Written by Douglas Paal. In the early 1970s, I studied in Tokyo during the first OPEC-generated energy crisis. Against all prevailing common anxiety about the long-term shortage of energy, The Economist published a cover story entitled “The Coming Oil Glut,” which correctly predicted that demand would induce increased supply. It did. I was duly impressed.
Written by Corey Lee Bell and Harley Centner. Recent months have witnessed growing consternation among Western officials that a conflict across the Taiwan Strait is not only likely but relatively imminent. In early March, Admiral Philip Davidson, the Commander of United States Indo-Pacific Command (USINDOPACOM), told a U.S. Senate armed services committee meeting that “the threat [of China taking Taiwan] is manifest during this decade, in fact, in the next six years.” Backing this up, his successor, U.S. Admiral John Aquilino, testified at his nomination hearing in late March that “this problem is much closer to us than most think.”
Written by J. Michael Cole. A recent cover story in The Economist referring to the Taiwan Strait as “the most dangerous place on earth” has caused mixed reactions in Taiwan and elsewhere. While the headline was certainly alarmist—one can imagine more dangerous places than Taiwan to be in, from Yemen to Afghanistan, Somalia to some neighbourhoods in Mexico, for example—the article nevertheless reflects the reality that no other geopolitical flashpoint today is as likely to spark major armed conflict than the Taiwan Strait. China has shown much greater hostility in the past year.
Written by Brian Hioe. An article in the May issue of The Economist caused strong reactions in Taiwan due to referring to Taiwan as “the most dangerous place on Earth.” In particular, the article cited the geopolitical risks to Taiwan–of being caught between great power competition between the US and China and facing the threat of Chinese invasion–as making Taiwan “the most dangerous place on Earth.”
Written by Mari Uchima. Most analyses of Taiwan’s security focus on cross-strait relations and the U.S.-China military balance. What is mostly missing in the debate is that the U.S. military bases in Okinawa, Japan, are critical to any U.S. defence of Taiwan due to their geographic proximity. Therefore, Taiwanese and analysts and students of Taiwan’s security should pay more attention to the ongoing developments there, as they have implications for Taiwan’s security.
Written by John W. Tai. The United States has long relied on weapons sales to demonstrate its support for the defense of Taiwan. This practice has incurred cost for both Taiwan and the United States due to its high visibility and significant financial resources for Taiwan. In addition, the growth of the Chinese military makes it increasingly unlikely for Taiwan to be successful in defending itself by relying simply on traditional military means.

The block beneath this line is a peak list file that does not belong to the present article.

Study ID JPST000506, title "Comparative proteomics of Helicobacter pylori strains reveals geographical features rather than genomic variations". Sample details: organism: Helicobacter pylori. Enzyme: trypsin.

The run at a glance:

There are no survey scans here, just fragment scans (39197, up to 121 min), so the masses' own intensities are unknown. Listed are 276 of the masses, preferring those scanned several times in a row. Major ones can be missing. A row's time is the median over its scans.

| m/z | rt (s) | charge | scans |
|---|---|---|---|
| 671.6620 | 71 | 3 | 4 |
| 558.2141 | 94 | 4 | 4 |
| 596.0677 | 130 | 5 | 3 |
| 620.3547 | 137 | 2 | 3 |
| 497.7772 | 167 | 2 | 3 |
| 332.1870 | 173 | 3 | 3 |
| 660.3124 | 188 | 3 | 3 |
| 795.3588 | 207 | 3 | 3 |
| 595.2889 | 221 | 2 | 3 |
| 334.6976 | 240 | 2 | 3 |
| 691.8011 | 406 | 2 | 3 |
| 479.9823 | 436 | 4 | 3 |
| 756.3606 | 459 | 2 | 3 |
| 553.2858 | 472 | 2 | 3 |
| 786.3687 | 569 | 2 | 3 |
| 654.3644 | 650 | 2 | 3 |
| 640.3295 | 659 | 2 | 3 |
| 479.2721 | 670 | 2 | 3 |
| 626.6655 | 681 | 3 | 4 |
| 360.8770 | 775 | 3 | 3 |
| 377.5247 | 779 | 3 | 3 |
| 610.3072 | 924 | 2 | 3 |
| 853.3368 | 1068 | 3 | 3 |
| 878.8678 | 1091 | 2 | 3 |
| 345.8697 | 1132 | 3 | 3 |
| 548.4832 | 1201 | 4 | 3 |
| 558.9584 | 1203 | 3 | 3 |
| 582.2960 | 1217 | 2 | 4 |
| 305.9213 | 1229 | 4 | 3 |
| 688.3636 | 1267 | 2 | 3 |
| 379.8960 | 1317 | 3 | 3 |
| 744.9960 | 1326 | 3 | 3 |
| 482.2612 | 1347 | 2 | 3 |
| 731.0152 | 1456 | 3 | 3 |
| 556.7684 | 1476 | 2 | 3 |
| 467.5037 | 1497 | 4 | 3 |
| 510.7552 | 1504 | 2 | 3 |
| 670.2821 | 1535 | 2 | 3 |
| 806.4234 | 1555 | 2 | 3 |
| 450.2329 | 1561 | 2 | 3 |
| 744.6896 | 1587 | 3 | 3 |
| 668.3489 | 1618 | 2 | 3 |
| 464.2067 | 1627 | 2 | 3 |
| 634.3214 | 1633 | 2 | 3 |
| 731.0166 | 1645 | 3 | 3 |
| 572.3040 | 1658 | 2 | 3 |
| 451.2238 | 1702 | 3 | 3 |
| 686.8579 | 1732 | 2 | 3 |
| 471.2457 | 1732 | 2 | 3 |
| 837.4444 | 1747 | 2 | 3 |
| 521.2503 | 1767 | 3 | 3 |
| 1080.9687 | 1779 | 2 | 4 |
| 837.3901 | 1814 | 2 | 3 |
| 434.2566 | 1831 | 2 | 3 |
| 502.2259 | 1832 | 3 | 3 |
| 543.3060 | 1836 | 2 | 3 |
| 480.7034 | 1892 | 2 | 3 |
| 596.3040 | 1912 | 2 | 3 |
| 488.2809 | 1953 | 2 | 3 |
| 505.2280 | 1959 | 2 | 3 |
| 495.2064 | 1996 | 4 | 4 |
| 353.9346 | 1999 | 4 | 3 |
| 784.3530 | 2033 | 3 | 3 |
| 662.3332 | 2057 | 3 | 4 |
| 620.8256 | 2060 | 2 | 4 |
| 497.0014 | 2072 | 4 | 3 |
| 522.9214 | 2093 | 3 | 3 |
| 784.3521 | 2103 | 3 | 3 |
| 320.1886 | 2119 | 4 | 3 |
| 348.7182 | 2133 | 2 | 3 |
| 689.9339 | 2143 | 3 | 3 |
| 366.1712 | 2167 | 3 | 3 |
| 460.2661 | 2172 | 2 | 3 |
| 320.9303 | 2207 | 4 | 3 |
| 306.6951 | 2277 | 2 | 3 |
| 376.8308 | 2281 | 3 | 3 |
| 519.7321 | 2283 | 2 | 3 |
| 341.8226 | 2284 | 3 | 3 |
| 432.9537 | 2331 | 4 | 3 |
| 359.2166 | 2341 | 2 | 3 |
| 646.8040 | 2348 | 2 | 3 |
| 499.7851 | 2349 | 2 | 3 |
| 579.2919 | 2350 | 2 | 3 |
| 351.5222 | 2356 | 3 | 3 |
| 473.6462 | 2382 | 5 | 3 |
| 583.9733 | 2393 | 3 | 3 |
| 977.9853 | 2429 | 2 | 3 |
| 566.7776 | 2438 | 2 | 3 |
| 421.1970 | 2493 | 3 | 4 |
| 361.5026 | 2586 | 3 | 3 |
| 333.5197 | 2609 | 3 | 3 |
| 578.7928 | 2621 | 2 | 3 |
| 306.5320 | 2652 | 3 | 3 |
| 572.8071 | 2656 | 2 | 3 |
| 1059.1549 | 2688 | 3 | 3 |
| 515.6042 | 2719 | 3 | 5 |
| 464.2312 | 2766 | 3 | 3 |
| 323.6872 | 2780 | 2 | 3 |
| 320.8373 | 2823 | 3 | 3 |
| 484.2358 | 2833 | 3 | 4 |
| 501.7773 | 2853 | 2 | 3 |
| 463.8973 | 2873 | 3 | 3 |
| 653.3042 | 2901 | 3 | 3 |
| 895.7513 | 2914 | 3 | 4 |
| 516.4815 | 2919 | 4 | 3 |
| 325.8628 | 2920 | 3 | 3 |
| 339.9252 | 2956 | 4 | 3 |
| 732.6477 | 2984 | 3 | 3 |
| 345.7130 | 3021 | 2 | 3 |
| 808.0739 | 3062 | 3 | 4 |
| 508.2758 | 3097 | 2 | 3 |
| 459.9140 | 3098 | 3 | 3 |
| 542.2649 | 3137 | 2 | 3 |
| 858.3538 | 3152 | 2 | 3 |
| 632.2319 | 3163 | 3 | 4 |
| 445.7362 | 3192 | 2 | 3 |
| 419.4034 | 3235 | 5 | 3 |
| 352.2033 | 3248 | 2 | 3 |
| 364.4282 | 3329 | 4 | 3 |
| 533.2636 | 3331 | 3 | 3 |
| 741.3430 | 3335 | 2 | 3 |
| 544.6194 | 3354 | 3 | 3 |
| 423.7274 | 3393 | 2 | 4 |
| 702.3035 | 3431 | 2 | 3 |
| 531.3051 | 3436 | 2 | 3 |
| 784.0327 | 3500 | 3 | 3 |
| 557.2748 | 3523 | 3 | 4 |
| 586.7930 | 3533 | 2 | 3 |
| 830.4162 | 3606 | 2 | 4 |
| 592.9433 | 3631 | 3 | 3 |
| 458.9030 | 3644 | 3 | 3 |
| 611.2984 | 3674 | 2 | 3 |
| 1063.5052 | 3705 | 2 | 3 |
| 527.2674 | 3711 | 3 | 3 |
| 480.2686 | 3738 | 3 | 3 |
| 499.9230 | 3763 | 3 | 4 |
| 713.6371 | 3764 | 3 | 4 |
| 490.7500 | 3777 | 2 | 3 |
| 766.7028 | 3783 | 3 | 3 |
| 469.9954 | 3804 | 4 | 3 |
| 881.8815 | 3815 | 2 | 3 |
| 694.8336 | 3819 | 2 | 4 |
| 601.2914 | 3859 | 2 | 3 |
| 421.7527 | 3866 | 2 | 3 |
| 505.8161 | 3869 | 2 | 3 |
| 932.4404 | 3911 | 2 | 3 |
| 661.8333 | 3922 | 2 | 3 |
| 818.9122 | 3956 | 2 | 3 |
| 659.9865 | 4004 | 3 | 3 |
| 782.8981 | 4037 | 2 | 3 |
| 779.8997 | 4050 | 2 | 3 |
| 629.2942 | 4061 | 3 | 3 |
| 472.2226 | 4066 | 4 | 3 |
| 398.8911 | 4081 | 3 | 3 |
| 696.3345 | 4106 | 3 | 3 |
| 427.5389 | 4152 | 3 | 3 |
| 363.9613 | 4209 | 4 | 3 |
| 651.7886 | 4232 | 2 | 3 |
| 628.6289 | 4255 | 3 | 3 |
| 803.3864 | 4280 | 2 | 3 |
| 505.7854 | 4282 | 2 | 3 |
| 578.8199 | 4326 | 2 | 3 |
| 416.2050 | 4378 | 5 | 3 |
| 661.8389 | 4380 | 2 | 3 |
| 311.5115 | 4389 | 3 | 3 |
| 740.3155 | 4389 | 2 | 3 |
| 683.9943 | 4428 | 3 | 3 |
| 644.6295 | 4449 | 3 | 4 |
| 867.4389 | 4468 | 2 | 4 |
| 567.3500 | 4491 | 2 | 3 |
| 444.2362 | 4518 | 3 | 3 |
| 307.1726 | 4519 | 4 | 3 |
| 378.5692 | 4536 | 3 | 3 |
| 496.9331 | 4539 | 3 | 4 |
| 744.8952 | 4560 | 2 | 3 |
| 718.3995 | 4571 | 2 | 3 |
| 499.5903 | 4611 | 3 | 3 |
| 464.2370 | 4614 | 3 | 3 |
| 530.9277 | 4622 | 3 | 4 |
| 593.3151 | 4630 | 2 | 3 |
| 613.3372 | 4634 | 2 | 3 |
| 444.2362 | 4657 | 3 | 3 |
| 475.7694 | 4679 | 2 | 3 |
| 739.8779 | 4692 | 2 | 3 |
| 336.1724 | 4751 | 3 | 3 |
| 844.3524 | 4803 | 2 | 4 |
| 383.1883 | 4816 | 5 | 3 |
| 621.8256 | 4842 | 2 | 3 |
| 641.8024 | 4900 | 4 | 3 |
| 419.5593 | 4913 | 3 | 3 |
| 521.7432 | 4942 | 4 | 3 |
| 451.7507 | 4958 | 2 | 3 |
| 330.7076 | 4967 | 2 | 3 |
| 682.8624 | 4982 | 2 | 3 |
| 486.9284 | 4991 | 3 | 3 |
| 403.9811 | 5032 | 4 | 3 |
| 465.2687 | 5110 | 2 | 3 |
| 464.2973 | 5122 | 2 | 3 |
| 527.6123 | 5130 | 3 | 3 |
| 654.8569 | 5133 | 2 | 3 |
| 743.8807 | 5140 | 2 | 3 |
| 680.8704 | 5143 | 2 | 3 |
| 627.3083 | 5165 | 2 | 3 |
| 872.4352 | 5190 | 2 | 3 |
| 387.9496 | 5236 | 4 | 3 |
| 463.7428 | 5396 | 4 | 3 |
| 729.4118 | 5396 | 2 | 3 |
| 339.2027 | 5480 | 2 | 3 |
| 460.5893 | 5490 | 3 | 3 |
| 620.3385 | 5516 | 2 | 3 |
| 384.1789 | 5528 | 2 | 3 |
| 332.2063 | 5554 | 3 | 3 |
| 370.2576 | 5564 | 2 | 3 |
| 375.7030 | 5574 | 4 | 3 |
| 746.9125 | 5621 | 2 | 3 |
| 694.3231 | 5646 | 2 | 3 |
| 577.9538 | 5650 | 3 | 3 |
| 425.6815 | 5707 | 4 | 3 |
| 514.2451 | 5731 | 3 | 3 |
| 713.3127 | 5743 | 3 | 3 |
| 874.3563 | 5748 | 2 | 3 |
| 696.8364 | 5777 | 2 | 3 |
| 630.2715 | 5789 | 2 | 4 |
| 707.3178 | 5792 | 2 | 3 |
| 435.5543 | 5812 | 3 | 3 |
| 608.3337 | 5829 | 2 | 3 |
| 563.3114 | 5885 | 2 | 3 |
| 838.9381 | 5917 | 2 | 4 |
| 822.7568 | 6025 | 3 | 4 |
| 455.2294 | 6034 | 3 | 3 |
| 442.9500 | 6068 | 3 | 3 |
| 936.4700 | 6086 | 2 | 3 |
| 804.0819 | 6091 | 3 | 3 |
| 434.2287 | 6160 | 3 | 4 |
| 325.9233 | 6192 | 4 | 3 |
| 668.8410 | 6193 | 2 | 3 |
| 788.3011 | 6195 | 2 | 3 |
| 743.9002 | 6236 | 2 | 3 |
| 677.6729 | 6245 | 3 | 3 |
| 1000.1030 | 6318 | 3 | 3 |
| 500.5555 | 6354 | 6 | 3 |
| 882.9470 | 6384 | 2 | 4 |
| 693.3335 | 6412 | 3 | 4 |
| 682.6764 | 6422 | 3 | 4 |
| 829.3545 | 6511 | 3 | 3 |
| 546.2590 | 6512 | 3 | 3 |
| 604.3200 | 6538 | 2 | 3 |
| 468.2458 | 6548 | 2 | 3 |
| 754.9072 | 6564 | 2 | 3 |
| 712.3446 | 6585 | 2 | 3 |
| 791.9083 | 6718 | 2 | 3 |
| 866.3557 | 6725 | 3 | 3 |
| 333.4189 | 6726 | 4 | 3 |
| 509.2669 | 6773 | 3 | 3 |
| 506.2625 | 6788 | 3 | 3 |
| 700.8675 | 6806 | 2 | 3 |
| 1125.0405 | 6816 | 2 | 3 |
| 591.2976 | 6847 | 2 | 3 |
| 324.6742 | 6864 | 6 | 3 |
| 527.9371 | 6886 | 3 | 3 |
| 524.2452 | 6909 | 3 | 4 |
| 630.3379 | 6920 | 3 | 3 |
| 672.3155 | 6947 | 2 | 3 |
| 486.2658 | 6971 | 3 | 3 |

Written by Bas van Beurden. Can the United States and China escape Thucydides Trap? While international relations experts grapple with the question whether the two powers are destined for war, a storm seems to be gathering in the Asia-Pacific, and it seems increasingly clear where lightning might strike. Considering recent developments, the Taiwan Straits seems to be the most likely battleground for Sino-American conflict. The prospect of conflict appears to be looming as Beijing closes in on Hong Kong and ratchets up its rhetoric on a forceful reunification with Taiwan.
Written by John F. Copper. Nearing the half-year point in her second term as president it is fitting to ask: how is President Tsai faring? It is a good time for a report card. On January 11, President Tsai won a resounding re-election victory over her KMT opponent Han Kuo-yu, the Mayor of Kaohsiung. Her party, the Democratic Progressive Party (DPP), also secured a majority in the concurrent legislative vote, though it was not as impressive as Tsai’s win
Written by Mark W. Lai. Without a doubt, from an American perspective, Taiwan is still — or potentially will be —part of China. One election in the future, another pro-China high school textbook, a charming KMT politician, or a more productive and better China, will alter Taiwan’s identity and its enthusiasm in allying with the US. America is no fool, and Japan, South Korea, Singapore and Australia cannot protect themselves without American help.
Written by R. D. Cheng. On March 31, People’s Liberation Army Air Force (PLAAF) warplanes flew across the “median line” in the Taiwan Strait that has long served as an unofficial airspace boundary between Taiwan and China. This behaviour was unusual and provocative move on China’s part — the first time in 20 years that such a deliberate incursion took place.
Written by Ko-Hang Liao. Mao could be considered the final winner in the diplomatic arena as the PRC eventually won the competition to be recognised as the legitimate China. However, one thing that was outside of his expectation was that the current status quo across the Taiwan Strait was established after the crisis – after more than 60 years it remains the last large-scale military confrontation between both sides.
Written by Philip Hsu. In late 2016, the Taiwanese technology magazine iThome ran a series of articles extolling the virtues of Israel’s cyber security industry